After his re-election, President Obama's first order of business is to find a compromise with the Republican majority in the House of Representatives to avoid the automatic tax hikes and spending cuts that could go into effect on January 1st. In order to prepare for the fiscal cliff negotiations, President Obama will meet with key players in the coming week, including labor unions, and business and civic leaders.
On Tuesday, the administration will welcome labor union leaders, and other prominent members of the progressive political movement, to the White House. President Obama will also be meeting with corporate executives on Wednesday. This will be an occasion for the president to rebuild a relationship with the business community, which vastly favored Mitt Romney in the election. The uncertainty surrounding the outcome of the fiscal cliff negotiations has been influencing investor confidence for the past week.
Some of the executives that will be at the White House on Wednesday are part of Fix-the-Debt, "a non-partisan movement to put America on a better fiscal and economic path," and support efforts to reach a compromise. Fix-the-Debt raised $40 million to urge lawmakers to arrive at a compromise involving spending cuts and revenue increases without endangering America's growth -- an outlook that is similar to the president's plan. Obama will need to convince the executives to persuade Republicans in Congress to concede to some tax increases in return for a reduction of spending on programs such as Medicare and Medicaid.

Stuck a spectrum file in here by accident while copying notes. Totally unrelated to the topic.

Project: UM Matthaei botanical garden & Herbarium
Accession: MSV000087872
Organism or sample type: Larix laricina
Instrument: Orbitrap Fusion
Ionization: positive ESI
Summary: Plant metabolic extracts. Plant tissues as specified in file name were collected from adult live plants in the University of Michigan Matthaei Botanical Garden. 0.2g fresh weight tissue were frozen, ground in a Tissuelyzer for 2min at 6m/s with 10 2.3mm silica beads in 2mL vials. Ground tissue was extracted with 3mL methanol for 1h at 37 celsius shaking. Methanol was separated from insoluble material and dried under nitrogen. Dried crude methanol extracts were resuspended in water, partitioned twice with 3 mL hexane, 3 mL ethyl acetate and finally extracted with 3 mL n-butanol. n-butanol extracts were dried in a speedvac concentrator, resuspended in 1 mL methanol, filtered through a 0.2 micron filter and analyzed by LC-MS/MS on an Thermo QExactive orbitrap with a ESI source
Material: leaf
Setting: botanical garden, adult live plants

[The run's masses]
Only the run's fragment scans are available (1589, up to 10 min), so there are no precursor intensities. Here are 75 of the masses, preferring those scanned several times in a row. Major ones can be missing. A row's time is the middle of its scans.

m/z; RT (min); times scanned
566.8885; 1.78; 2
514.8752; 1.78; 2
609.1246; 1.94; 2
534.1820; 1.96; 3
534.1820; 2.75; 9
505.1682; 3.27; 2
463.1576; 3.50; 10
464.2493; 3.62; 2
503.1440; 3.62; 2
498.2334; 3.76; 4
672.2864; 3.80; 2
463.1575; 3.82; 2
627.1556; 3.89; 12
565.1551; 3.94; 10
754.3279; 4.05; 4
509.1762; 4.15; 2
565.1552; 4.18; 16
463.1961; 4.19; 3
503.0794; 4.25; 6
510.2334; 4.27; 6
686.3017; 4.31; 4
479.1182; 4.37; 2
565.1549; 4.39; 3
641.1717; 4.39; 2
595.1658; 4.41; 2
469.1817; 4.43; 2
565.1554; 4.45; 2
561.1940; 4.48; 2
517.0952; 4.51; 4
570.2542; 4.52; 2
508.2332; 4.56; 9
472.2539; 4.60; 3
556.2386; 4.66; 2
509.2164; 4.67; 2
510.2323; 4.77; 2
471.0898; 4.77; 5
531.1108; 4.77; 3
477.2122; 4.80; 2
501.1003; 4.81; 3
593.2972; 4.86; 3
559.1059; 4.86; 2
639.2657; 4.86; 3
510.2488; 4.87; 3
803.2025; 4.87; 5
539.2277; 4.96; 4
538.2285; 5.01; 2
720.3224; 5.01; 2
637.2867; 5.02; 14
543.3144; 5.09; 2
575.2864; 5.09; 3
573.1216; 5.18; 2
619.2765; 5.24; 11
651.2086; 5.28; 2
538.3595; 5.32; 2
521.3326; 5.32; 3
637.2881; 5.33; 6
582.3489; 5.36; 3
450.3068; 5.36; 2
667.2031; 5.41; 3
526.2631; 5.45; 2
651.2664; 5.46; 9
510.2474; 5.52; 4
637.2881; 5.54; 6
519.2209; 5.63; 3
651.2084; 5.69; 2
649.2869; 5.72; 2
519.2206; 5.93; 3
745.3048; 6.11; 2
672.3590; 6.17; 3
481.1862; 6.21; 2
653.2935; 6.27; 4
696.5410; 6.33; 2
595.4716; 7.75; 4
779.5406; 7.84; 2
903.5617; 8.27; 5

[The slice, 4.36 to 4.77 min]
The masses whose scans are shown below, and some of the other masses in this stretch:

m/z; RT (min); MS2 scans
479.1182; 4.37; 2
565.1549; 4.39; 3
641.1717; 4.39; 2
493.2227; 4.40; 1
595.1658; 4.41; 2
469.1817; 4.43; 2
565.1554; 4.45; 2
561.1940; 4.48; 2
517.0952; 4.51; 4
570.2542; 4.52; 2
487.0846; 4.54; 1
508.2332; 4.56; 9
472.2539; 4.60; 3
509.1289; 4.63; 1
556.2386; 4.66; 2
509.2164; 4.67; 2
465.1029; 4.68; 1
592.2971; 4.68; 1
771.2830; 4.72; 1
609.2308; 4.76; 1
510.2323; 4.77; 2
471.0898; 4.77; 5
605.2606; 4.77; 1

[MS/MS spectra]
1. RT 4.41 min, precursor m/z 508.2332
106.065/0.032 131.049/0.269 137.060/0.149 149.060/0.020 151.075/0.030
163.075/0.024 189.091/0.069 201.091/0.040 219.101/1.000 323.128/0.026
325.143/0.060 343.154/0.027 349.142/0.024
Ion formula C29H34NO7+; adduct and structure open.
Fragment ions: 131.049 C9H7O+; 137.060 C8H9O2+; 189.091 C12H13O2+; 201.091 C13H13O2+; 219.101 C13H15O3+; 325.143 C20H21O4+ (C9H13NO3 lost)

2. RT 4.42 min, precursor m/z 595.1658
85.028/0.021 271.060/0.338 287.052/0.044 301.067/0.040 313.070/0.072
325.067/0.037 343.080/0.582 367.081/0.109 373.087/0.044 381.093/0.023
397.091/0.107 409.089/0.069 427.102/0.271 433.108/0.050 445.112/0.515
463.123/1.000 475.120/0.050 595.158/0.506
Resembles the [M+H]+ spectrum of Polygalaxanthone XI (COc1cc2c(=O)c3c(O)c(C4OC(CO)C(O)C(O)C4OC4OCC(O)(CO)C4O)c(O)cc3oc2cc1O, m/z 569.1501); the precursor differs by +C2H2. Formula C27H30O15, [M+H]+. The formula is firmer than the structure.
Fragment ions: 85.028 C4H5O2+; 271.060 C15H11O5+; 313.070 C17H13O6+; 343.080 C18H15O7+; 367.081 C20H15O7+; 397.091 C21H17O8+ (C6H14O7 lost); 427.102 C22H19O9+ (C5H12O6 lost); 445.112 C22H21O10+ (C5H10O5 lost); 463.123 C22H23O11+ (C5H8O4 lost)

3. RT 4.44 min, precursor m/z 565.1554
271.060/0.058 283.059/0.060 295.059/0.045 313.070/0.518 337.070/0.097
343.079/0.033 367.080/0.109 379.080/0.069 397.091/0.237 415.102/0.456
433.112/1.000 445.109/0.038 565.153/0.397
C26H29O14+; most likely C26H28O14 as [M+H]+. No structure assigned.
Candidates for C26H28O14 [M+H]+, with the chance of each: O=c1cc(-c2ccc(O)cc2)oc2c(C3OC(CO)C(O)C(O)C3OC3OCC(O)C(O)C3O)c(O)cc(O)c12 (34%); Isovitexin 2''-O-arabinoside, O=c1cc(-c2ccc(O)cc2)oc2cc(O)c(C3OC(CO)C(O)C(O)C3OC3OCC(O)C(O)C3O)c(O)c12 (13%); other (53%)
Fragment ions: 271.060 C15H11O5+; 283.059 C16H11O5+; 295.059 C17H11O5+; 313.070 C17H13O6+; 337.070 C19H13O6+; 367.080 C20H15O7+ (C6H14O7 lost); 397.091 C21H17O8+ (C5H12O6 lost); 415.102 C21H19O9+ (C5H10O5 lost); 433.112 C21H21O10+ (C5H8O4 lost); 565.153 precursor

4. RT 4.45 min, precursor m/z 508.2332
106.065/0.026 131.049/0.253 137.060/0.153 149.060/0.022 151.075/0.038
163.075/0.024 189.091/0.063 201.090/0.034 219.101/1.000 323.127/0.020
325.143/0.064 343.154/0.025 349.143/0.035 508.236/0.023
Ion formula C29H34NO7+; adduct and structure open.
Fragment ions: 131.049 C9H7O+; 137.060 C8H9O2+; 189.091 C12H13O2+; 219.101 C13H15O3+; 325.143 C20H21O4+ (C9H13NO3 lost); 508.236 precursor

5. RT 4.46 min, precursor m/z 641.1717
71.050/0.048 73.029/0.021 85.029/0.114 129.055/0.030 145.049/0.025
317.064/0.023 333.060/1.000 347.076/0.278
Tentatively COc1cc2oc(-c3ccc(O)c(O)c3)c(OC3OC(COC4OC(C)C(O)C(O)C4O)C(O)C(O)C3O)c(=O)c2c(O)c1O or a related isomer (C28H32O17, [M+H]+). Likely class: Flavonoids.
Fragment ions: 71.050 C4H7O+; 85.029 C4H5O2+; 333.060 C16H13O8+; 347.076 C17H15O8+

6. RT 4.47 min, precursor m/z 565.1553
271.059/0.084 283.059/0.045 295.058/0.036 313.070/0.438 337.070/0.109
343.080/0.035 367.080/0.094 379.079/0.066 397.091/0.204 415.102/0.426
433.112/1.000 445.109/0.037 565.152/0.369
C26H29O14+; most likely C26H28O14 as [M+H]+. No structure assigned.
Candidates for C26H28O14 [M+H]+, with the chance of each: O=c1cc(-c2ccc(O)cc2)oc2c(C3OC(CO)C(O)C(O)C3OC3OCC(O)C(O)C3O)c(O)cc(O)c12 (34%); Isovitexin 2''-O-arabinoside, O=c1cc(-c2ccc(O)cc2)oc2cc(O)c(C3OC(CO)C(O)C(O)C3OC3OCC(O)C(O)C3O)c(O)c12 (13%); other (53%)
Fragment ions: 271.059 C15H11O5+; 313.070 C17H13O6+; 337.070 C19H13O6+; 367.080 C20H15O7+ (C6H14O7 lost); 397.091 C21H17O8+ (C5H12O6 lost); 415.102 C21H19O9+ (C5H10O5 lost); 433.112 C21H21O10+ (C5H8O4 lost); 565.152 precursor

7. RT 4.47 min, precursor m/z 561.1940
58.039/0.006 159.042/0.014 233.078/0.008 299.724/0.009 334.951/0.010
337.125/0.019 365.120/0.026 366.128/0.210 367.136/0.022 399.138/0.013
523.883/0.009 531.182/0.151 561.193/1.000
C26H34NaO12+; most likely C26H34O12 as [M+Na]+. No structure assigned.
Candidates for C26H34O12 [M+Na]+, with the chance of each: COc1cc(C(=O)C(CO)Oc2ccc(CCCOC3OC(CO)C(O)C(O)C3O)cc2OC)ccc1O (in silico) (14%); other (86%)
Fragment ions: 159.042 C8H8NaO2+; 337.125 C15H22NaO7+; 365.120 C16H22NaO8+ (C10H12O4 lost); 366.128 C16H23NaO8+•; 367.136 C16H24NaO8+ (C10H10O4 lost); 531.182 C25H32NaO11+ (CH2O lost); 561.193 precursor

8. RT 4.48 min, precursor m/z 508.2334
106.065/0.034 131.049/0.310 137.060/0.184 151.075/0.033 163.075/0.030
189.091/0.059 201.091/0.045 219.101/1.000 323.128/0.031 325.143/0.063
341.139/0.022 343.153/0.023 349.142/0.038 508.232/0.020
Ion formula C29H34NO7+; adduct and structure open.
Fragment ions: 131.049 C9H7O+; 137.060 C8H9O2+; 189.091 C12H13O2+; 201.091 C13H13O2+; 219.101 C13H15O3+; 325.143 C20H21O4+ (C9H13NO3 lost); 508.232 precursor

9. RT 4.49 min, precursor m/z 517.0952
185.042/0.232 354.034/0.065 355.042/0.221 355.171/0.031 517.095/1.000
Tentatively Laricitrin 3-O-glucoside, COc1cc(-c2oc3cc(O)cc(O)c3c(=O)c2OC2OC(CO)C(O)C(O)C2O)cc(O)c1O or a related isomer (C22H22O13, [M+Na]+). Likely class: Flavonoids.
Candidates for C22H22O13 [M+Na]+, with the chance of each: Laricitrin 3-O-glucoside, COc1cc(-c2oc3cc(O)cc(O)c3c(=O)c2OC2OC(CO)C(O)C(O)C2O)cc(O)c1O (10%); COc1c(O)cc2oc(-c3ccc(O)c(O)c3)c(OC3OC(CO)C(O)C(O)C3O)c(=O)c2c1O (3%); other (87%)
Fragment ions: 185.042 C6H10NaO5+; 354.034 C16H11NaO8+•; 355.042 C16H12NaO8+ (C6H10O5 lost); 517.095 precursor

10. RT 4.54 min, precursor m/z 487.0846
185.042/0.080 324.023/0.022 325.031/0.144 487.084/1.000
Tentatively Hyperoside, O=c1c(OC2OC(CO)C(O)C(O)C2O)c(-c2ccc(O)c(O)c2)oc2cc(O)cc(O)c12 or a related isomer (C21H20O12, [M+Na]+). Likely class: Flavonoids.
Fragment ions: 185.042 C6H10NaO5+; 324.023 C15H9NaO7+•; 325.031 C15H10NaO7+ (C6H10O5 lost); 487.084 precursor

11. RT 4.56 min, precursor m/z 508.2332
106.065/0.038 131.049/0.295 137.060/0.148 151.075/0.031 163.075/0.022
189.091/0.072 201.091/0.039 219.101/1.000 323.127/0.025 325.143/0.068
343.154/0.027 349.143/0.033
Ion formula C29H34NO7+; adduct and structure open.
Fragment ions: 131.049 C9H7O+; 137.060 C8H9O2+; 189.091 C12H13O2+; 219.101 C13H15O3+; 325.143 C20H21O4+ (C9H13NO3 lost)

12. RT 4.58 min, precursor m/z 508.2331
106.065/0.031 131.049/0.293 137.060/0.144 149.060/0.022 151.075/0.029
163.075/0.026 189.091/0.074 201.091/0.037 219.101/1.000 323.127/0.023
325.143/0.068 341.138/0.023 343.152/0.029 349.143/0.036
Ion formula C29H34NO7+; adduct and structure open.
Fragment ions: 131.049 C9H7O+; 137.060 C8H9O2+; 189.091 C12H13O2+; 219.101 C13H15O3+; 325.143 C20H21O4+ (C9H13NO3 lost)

Both these meetings confirm that the Obama administration plans to remain firm on its commitment to reduce the national debt, and on its outlook that the wealthiest should participate more in the nation's effort to reduce its debt.
The president is set to meet with the Democratic and Republican leaders of the House and of the Senate this coming Friday to commence the negotiations. Both sides agree that the current debt reduction plan, which would cut the deficit by $600 billion, could likely take the country into another recession. Both sides have shown a desire to cooperate, but increasing taxes for the wealthiest remains a highly controversial point of the Obama administration's plan.
The president hopes input from key economic players and groups will lead to fiscal cliff negotiations that result in an agreeable solution for all parties and, most of all, for the American public.